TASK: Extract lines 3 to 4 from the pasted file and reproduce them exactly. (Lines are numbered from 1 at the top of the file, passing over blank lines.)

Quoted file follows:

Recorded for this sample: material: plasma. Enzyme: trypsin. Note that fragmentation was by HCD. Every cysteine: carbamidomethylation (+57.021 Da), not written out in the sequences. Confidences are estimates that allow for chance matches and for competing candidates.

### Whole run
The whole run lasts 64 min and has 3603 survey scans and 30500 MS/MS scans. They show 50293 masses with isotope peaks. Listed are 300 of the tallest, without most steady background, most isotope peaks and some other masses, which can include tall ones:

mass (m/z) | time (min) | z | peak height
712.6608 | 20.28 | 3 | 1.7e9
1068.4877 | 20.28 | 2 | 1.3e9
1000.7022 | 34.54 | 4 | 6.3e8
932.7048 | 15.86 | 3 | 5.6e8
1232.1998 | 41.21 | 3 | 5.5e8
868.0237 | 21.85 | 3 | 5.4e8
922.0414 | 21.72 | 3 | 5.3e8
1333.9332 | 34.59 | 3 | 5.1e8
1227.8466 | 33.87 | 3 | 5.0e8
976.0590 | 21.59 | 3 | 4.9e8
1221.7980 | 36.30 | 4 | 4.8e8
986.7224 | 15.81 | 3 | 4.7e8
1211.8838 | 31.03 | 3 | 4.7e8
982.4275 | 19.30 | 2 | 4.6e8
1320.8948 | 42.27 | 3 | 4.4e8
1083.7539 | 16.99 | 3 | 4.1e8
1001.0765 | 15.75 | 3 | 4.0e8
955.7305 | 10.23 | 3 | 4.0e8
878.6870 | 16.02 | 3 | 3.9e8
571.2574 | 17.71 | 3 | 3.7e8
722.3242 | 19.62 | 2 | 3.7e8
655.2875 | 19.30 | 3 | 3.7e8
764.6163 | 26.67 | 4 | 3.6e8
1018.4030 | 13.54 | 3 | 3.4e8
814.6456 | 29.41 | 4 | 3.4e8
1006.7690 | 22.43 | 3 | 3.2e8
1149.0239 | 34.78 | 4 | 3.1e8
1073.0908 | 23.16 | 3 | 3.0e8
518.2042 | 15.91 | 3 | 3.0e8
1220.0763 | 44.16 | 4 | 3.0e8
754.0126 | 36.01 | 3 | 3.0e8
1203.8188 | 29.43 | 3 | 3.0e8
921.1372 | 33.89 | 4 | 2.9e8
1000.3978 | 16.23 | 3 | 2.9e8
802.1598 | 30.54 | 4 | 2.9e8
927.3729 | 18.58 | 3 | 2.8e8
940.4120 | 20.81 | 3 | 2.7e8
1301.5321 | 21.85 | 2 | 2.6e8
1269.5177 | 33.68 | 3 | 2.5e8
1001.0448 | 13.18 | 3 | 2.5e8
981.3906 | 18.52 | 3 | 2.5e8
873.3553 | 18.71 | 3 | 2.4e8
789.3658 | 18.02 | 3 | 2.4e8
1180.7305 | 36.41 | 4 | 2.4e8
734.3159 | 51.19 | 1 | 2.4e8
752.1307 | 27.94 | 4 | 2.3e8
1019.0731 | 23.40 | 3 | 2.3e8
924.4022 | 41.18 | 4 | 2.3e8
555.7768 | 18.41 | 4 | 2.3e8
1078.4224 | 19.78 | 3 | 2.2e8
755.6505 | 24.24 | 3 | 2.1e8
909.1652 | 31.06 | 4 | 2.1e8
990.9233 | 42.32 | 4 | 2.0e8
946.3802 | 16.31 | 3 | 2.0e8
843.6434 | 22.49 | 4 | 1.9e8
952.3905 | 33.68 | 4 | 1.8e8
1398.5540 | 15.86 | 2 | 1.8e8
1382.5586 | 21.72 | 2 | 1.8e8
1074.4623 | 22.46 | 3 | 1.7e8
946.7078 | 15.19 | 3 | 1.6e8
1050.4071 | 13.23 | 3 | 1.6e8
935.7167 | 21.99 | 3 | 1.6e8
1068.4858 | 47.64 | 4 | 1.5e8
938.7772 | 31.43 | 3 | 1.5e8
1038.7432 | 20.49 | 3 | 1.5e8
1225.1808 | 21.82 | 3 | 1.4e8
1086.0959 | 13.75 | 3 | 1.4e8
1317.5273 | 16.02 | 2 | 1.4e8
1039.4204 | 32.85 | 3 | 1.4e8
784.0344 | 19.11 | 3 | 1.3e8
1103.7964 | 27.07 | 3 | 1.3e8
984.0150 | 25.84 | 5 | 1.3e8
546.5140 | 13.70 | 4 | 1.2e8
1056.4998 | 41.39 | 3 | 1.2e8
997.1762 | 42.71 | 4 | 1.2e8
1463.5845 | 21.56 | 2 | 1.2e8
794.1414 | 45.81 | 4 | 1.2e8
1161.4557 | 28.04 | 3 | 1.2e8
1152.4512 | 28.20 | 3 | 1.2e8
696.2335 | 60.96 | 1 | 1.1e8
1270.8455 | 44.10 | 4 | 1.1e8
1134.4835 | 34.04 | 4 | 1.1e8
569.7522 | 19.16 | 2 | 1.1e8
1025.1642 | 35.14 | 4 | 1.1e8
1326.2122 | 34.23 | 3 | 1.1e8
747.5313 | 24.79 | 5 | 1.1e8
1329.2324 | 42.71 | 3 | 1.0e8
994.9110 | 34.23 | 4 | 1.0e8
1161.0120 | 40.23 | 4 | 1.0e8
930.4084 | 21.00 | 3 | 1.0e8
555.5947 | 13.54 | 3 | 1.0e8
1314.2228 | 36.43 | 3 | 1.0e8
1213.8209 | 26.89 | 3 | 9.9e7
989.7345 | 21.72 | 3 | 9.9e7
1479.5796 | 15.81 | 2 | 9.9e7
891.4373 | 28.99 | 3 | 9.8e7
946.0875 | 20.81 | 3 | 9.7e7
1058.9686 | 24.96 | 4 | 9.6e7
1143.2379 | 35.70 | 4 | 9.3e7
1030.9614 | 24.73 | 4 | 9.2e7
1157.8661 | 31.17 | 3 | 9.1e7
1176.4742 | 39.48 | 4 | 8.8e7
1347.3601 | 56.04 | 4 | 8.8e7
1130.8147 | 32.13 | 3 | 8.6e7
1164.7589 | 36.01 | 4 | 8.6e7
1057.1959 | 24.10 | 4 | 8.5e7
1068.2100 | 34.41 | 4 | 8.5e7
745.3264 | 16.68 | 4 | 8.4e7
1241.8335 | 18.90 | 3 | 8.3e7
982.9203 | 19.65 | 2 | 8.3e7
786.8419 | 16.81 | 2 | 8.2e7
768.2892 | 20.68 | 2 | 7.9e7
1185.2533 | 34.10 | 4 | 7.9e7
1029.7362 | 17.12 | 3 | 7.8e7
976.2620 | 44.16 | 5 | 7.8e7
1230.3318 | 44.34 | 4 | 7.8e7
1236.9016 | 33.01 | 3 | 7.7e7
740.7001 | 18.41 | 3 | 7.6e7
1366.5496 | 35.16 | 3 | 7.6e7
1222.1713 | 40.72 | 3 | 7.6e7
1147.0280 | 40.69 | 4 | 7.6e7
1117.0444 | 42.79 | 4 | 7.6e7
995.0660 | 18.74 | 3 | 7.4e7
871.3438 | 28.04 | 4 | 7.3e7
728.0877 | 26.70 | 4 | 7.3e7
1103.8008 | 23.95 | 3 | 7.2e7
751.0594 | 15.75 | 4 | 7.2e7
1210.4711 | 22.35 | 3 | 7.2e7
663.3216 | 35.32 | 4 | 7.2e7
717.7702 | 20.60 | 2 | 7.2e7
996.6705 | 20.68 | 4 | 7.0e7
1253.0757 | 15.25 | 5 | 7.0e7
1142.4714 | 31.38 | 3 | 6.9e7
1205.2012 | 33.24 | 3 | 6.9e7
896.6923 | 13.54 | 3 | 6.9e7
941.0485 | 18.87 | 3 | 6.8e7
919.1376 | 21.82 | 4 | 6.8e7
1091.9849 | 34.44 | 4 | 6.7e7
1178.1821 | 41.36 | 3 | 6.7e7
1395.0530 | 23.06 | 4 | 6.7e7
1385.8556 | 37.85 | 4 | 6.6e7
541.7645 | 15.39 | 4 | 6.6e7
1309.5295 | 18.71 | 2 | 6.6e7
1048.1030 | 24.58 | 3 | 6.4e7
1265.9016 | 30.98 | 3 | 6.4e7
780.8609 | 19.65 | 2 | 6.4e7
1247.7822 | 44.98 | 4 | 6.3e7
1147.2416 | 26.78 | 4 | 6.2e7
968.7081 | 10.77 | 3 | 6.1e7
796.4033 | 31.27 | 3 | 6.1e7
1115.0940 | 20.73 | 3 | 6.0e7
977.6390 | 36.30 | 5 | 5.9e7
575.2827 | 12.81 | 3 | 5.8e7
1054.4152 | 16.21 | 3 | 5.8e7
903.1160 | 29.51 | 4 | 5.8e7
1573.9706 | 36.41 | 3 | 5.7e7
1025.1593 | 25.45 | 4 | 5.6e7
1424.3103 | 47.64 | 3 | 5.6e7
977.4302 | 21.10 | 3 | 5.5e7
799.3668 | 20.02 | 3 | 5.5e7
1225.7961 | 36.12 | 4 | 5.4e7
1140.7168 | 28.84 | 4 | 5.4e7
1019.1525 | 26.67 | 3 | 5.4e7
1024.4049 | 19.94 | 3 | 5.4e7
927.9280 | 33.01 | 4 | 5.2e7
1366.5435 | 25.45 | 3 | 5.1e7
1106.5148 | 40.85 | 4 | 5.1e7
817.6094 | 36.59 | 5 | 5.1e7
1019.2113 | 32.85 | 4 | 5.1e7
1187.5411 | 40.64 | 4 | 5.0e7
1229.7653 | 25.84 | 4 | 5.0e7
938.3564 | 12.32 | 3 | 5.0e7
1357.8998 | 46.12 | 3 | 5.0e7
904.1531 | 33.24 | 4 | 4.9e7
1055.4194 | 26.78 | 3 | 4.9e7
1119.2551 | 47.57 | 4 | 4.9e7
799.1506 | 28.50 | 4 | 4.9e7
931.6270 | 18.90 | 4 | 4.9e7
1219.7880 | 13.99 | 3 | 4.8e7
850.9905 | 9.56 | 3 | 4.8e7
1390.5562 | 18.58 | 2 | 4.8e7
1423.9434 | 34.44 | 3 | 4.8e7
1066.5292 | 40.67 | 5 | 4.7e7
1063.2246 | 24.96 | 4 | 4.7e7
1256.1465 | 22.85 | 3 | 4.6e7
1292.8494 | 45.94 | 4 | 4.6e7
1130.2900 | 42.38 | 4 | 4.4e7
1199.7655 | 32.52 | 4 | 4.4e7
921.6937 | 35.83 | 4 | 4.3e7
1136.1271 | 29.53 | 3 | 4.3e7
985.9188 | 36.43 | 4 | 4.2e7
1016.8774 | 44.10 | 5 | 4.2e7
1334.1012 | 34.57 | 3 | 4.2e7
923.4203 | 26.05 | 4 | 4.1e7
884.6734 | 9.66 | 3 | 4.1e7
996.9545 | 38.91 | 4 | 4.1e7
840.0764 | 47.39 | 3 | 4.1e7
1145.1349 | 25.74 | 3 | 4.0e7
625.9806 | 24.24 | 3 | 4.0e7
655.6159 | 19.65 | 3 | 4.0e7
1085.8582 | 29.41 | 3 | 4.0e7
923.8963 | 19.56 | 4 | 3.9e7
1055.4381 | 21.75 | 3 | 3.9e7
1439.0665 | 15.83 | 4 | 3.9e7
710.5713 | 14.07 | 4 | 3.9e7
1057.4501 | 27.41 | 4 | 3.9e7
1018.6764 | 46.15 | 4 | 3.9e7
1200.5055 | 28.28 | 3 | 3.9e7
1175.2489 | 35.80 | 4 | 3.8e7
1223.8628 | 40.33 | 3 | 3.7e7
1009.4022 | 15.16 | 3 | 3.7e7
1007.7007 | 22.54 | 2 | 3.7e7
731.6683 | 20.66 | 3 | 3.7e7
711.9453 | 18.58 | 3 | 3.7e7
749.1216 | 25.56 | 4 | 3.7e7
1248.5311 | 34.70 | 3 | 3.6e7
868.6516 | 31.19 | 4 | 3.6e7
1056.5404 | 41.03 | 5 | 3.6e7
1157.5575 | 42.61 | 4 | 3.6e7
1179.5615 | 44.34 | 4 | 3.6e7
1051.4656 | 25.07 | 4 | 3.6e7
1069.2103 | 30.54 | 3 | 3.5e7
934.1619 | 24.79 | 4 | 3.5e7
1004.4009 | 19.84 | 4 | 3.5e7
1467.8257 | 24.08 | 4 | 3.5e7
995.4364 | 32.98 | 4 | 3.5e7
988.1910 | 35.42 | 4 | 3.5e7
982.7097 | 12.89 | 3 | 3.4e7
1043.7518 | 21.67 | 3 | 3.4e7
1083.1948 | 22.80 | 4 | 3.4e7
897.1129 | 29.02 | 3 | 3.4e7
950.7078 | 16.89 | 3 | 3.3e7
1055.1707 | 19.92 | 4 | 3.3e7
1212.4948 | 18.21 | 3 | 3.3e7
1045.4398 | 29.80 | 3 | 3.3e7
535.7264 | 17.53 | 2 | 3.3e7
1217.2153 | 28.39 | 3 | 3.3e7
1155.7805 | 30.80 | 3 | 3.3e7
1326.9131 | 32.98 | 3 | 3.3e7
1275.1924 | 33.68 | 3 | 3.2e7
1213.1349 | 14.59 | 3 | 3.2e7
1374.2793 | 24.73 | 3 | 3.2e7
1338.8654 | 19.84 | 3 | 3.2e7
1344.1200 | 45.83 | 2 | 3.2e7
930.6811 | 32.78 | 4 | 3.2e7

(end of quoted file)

The whole run lasts 64 min and has 3603 survey scans and 30500 MS/MS scans. They show 50293 masses with isotope peaks. Listed are 300 of the tallest, without most steady background, most isotope peaks and some other masses, which can include tall ones:

mass (m/z) | time (min) | z | peak height